I don’t think you’re in over your head at all. I’m completely new to this and only recently received my Nomad so I have limited experience but found that I was able to import .JPG .BMP and .PNG files into Meshcam to mill 2D shapes much like you are describing. When opening an image file, you can set the X, Y and Z size as well as the option to choose either Z+ or Z- height mapping and based on the images you have provided so far, if you import a black and white image of your logos (with the raised sections being black and the background as white) and choose the Z+ height mapping option then you will already be half way there. From there you can define the stock, setting the x, y and z dimensions and choosing the options to center x, center y and set z position top to 0 rather than center to move the design to the top of the stock. I’ve only been working with pallet wood scraps so far for practice so I can’t really advise on settings for milling brass but there are plenty of others here who can offer you advice on this. I’m quite sure my process, as described above, isn’t perfect but it has worked for me so far with excellent results. Don’t be afraid to experiment on your own and tell us what worked and what didn’t work, we’re a community and we’re here to support each other and we all learn something from our successes and our mistakes.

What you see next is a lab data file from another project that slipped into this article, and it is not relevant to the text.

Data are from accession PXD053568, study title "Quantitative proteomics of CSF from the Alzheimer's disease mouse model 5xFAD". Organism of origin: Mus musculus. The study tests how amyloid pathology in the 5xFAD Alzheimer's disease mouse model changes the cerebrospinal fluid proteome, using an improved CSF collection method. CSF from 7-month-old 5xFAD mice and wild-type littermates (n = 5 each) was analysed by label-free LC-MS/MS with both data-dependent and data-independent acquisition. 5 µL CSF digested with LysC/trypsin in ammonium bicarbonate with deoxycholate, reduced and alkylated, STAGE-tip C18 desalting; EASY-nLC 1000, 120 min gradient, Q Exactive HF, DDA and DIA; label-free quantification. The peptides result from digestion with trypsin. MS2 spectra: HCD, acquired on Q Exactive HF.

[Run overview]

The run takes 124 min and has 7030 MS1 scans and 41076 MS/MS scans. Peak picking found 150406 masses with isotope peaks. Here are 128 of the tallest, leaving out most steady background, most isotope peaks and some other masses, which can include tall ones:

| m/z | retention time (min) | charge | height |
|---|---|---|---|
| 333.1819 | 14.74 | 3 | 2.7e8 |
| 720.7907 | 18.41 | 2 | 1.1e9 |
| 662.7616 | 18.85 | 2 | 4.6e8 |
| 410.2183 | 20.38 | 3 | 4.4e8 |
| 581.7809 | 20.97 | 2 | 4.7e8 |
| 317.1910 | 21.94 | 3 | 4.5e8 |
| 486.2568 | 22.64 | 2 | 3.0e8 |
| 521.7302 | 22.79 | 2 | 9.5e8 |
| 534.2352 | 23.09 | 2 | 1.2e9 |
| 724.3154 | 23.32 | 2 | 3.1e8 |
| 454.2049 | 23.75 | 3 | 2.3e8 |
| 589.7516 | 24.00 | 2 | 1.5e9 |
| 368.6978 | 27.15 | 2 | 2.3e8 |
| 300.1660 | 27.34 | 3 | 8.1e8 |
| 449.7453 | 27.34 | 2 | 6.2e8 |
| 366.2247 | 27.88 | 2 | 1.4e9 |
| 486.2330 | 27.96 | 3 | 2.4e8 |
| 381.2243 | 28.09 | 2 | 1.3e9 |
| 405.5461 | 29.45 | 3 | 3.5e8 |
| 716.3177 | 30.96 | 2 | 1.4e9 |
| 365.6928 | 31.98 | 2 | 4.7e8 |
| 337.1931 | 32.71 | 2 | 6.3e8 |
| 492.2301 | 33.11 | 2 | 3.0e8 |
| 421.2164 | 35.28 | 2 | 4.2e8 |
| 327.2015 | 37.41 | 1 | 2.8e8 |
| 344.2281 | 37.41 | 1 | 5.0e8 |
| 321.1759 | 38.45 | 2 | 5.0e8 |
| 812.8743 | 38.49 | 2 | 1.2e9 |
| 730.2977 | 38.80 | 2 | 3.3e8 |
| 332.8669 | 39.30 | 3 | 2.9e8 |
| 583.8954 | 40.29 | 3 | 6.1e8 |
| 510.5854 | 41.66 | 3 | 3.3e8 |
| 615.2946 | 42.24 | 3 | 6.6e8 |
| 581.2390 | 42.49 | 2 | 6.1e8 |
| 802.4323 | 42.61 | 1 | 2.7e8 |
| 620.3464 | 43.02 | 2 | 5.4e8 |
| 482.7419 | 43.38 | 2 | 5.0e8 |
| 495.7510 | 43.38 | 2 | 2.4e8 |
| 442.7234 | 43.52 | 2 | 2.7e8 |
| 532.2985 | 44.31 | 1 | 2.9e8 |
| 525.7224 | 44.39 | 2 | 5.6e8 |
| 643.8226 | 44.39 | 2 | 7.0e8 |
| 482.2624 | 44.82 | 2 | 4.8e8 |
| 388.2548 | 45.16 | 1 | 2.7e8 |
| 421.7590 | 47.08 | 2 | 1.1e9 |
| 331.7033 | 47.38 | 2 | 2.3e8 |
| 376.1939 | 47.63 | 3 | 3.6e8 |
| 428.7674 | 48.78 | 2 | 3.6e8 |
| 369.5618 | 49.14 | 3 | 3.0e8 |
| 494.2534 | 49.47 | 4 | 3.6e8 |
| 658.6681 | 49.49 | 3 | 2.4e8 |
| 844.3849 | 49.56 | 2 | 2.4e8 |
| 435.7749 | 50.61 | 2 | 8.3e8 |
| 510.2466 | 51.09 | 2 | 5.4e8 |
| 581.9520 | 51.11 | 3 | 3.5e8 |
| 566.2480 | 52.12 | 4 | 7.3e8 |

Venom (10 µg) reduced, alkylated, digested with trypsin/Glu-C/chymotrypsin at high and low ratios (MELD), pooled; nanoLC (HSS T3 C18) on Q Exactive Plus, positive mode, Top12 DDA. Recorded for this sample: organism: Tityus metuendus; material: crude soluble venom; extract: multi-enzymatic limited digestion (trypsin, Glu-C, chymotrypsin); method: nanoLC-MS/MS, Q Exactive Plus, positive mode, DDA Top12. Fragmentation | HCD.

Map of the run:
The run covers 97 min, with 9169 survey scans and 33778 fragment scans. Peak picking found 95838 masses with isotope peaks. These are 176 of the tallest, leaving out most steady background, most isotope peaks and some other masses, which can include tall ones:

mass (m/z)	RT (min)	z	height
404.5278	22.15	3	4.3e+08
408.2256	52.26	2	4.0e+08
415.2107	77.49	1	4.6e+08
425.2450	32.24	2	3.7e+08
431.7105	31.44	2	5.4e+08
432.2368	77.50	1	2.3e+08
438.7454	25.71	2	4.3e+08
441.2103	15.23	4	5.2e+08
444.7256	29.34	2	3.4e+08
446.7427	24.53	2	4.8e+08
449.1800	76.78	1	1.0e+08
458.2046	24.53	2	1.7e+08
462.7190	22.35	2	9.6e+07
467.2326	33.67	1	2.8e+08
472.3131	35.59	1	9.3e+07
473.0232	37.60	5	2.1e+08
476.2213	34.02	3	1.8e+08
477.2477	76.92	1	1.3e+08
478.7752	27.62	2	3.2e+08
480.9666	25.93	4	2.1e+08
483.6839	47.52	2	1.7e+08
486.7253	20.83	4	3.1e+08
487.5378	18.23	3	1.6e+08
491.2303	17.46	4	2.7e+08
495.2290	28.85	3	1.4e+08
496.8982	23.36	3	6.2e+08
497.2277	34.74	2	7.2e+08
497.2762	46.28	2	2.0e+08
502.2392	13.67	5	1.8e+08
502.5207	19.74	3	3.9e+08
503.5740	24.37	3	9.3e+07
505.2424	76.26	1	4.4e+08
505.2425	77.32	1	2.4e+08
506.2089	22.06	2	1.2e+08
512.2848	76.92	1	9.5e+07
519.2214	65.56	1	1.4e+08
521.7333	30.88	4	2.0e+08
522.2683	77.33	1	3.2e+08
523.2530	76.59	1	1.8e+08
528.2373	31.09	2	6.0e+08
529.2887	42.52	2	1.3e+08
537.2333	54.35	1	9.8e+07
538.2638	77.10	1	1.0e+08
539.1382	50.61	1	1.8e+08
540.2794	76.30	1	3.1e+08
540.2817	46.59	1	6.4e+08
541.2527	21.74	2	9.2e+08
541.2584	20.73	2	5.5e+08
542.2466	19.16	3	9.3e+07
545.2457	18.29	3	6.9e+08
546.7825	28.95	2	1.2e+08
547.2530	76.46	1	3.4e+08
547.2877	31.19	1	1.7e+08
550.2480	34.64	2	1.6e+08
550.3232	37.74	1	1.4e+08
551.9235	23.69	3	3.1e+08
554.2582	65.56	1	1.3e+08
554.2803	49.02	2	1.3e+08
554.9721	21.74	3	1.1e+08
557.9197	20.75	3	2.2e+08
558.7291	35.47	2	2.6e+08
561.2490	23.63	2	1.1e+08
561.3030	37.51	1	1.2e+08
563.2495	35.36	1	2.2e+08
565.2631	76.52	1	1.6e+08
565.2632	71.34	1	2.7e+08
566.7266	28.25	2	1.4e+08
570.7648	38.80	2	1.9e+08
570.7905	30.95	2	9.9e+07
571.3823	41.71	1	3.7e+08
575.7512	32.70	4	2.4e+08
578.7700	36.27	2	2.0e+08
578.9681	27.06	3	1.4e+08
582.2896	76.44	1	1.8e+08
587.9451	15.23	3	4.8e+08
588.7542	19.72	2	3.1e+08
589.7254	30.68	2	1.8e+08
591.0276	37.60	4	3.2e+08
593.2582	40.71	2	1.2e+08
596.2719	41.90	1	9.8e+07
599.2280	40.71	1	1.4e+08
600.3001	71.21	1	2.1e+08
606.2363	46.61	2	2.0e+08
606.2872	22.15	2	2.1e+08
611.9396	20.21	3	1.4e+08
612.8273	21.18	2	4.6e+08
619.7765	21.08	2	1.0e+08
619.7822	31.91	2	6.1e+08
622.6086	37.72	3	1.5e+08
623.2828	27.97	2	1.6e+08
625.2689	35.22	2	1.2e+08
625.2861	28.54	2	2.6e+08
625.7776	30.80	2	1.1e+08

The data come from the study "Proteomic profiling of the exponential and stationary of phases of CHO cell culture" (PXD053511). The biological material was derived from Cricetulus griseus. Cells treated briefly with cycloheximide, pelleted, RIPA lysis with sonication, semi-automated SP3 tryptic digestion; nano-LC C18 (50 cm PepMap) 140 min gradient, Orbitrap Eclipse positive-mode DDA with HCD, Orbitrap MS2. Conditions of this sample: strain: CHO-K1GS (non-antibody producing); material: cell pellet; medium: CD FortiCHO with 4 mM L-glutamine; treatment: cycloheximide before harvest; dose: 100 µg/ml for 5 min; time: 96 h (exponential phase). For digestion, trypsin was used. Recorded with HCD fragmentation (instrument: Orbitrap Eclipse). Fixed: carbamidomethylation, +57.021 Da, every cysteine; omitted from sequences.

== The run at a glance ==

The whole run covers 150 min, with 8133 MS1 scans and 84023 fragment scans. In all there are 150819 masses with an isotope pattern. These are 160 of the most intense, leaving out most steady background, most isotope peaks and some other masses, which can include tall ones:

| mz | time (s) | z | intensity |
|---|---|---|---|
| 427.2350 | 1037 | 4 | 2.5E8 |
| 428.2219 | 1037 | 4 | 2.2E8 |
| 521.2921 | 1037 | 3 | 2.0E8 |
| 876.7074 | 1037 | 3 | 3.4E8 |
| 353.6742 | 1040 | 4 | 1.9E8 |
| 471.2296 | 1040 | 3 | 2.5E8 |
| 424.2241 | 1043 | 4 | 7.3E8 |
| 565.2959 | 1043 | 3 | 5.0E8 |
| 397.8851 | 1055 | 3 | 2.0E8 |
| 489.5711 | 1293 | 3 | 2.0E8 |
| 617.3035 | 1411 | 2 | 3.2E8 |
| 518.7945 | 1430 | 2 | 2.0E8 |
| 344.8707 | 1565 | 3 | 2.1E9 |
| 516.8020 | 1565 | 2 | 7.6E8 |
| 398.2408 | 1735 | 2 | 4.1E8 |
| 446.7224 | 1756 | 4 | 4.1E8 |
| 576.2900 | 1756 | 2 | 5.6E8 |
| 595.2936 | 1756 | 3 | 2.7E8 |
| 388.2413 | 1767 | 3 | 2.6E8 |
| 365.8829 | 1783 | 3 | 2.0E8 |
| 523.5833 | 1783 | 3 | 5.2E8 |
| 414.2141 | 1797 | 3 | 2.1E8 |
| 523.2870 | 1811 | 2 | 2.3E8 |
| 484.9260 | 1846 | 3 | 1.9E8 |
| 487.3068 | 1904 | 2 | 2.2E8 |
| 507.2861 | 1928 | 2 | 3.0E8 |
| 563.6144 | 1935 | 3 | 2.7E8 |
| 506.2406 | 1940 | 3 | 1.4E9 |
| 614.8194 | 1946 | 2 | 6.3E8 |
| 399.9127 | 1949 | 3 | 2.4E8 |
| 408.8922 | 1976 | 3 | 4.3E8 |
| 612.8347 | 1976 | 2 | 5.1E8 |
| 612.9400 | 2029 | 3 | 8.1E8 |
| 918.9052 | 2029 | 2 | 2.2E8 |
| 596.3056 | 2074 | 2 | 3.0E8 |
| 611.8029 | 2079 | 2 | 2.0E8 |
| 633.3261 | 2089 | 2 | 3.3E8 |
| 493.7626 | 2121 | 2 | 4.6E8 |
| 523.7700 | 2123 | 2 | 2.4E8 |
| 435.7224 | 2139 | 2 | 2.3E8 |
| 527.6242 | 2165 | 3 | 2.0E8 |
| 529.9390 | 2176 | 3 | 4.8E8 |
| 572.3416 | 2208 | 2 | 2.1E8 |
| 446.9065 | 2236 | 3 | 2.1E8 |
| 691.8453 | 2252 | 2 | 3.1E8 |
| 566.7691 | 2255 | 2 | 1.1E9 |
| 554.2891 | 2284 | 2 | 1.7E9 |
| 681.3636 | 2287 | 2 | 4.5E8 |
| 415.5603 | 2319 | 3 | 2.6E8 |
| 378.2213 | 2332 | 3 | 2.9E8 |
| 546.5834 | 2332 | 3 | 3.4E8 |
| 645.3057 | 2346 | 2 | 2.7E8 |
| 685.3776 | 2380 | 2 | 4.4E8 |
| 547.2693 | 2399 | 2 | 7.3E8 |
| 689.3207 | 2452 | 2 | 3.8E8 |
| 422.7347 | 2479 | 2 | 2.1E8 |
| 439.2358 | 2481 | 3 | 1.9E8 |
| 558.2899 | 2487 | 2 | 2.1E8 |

Do you have the .stl version of the logos? If so, then you can just load them into Meshcam and a few clicks later you’ll be ready to cut.